Much like house cats (as previously reported in these pages), mice and other small animals are traditionally preserved by freeze-drying, an expensive process for preserving body shape that is used by the Smithsonian and other museums. Frankly, for the average mouse fan freeze-drying is a bit pricey. Jeanie M. keeps her costs down by stuffing the critters with cotton, using wire and string to form the frame that supports the body. A stuffed mouse vampire is a mere $38 ($50 with coffin).
Jeanie M. estimates she has done 1,000 or so mice, and receives orders for 10 to 50 at a time. She will also do squirrels and other animals that can legally be stuffed, but draws the line at rats. "They're too intelligent. I'd rather have them as pets."
The next time you walk into a nightclub and see a young woman sitting in the corner making mouse armatures from cotton, wire, and string, walk up and say hello. But if you start making Christmas-themed requests, keep this in mind: She's already taken over 100 orders, and it's barely October.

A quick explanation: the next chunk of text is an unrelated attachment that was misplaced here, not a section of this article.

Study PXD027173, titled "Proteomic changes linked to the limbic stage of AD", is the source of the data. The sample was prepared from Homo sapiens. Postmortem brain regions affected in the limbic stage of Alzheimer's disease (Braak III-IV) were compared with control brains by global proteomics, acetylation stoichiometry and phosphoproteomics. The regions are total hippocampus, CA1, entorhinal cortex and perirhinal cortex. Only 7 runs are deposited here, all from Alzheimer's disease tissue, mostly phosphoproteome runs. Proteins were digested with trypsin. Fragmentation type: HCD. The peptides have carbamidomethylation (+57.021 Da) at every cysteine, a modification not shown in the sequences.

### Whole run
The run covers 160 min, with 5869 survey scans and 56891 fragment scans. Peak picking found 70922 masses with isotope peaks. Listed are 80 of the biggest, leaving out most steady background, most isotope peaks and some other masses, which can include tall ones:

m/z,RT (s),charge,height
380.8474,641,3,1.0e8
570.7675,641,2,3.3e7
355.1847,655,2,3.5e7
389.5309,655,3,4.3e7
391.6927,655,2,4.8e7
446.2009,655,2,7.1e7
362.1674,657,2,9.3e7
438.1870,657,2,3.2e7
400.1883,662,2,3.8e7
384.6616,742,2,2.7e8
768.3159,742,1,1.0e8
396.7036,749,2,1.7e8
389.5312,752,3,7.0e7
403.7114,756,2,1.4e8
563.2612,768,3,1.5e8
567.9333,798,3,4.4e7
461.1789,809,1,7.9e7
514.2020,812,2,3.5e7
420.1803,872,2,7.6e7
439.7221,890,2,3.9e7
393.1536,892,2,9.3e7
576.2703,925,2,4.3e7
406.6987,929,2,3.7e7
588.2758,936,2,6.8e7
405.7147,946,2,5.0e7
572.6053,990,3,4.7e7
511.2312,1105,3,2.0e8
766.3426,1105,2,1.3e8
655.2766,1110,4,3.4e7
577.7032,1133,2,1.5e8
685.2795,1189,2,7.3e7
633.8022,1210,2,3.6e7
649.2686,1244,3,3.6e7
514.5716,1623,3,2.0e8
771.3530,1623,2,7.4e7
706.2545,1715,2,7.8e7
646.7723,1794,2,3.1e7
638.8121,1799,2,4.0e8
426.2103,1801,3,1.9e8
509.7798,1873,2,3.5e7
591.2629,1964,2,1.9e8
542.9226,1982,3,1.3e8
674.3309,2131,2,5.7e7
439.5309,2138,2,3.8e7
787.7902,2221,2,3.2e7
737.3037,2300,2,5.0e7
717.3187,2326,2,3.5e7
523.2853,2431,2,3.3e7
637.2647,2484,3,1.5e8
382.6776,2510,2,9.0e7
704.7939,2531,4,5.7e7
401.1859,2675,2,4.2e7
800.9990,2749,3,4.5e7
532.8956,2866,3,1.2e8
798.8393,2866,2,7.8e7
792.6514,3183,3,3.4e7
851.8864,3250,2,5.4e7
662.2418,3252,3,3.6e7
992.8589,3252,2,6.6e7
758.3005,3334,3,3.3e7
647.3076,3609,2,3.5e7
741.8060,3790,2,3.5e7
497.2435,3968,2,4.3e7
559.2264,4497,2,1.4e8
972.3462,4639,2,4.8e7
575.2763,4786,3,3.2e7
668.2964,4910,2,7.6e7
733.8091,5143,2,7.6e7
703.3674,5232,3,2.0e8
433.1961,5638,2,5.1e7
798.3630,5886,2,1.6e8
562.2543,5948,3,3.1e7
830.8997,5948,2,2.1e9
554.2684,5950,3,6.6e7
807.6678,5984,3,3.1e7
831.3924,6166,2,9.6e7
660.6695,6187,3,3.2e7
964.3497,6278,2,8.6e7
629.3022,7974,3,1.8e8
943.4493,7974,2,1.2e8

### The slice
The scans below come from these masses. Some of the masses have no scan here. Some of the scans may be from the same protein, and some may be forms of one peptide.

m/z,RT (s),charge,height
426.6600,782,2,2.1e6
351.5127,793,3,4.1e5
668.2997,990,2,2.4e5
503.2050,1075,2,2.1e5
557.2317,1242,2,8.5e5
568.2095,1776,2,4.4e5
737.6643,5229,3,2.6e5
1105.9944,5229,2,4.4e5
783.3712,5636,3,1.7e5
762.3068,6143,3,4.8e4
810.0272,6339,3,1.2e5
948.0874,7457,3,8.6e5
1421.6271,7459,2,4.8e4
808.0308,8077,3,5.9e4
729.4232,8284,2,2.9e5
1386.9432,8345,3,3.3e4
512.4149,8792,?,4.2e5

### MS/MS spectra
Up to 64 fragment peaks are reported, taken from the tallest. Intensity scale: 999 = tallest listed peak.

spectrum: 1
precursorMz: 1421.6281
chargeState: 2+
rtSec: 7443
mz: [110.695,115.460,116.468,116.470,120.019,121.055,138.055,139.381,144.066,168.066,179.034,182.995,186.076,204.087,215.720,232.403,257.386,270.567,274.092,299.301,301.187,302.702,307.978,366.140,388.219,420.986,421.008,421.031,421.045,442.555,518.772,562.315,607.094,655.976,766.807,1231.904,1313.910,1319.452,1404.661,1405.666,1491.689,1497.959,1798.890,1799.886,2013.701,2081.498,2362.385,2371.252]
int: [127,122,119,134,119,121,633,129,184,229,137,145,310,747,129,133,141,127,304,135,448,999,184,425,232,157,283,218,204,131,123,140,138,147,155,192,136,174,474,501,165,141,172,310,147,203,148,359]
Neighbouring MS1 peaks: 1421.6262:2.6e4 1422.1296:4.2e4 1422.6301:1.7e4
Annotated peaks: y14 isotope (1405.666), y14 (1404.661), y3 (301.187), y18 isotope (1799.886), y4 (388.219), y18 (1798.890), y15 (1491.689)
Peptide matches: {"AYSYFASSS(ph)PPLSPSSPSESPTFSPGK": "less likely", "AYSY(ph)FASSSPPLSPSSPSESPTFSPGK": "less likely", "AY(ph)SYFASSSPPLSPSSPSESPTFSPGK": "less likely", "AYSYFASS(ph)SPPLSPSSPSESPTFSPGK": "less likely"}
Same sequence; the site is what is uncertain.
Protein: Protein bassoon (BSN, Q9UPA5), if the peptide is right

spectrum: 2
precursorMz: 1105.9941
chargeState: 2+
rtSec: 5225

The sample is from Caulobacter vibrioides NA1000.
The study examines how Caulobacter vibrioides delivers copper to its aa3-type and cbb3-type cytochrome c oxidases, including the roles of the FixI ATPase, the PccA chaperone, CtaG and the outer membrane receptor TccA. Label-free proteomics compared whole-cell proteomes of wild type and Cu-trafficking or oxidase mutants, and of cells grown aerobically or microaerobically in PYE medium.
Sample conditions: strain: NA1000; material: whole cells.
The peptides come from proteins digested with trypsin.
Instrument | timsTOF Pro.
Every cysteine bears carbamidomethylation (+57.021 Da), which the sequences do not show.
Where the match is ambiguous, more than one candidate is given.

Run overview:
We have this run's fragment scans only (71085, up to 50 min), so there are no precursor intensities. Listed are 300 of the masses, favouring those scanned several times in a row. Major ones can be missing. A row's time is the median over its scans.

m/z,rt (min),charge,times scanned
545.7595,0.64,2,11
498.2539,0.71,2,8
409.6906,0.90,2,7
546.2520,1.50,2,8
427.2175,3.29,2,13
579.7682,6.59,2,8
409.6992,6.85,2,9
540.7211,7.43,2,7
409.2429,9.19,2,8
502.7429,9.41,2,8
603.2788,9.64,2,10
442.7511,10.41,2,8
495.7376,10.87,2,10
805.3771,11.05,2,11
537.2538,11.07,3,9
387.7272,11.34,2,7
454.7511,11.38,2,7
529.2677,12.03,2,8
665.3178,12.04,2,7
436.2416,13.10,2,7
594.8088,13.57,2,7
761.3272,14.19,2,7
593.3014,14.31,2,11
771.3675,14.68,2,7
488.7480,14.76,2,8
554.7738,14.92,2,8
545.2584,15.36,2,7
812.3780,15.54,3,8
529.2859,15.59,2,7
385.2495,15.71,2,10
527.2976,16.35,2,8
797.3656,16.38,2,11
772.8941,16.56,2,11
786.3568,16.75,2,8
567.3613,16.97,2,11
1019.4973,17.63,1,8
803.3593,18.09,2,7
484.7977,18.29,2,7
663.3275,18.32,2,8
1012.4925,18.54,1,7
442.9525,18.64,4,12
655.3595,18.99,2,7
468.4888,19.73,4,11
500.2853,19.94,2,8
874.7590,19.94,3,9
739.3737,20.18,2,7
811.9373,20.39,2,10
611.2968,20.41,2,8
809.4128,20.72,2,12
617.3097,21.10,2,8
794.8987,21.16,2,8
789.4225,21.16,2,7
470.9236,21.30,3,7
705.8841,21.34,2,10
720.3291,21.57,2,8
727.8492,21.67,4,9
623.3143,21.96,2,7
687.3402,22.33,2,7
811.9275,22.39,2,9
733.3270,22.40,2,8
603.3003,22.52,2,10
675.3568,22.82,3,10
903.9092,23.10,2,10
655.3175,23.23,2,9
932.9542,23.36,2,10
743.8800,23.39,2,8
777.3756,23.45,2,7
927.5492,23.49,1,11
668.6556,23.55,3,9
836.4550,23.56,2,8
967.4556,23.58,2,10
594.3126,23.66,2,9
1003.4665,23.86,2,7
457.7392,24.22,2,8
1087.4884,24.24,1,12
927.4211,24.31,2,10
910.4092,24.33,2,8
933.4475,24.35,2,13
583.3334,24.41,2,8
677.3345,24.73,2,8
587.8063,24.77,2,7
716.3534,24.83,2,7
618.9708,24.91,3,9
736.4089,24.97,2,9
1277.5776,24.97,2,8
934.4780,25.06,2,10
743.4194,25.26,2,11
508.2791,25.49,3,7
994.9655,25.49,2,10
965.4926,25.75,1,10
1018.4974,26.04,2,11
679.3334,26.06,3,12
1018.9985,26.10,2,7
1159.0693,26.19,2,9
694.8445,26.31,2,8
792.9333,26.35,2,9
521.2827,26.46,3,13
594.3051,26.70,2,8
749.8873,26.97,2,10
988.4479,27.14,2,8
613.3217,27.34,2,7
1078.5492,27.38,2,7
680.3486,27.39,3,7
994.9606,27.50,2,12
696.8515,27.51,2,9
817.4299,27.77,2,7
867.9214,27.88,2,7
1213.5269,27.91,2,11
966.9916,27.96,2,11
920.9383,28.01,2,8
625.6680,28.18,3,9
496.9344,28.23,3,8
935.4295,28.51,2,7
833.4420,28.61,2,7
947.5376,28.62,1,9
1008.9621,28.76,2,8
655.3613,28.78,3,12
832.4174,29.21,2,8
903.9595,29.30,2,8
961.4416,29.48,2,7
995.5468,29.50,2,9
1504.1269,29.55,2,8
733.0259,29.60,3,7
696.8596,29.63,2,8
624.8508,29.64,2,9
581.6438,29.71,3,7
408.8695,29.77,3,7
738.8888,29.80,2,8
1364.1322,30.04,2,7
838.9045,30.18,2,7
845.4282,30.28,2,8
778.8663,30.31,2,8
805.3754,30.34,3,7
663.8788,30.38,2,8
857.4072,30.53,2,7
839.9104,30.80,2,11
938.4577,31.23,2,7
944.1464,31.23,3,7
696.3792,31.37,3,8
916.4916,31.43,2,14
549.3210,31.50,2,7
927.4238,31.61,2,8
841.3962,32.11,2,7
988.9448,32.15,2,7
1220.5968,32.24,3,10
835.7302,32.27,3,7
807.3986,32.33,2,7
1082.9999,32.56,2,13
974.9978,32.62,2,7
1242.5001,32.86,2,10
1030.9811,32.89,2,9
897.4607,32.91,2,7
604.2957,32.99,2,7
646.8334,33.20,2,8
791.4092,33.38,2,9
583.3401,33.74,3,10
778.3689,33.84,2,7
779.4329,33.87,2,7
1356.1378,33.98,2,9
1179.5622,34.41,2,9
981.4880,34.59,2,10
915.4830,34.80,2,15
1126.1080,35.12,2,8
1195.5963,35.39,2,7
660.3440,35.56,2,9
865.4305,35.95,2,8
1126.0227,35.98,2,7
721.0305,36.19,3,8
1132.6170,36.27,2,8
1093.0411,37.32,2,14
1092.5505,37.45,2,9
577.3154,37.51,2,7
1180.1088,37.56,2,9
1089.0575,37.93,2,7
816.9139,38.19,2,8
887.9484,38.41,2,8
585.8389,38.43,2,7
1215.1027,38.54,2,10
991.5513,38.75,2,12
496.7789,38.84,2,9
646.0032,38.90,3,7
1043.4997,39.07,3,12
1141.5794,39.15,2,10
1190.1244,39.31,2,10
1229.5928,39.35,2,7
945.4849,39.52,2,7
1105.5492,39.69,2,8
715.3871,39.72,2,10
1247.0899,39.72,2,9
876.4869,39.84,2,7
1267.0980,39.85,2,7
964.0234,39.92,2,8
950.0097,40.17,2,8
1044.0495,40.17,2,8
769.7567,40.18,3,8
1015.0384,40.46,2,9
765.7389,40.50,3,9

Leave It to Beaver and the Isle of Lesbos
Included in the 400-plus pages of the new book How to Talk American: A Guide to Our Native Tongues, compiled by Jim Crotty, former S.F. resident and co-publisher of Monk magazine, is an entire chapter devoted to San Francisco slang. Amongst common local phraseology (Castro Clones, Hippie Hill, the Stick, SOMA), Crotty lists many less ubiquitous local contributions to the English language.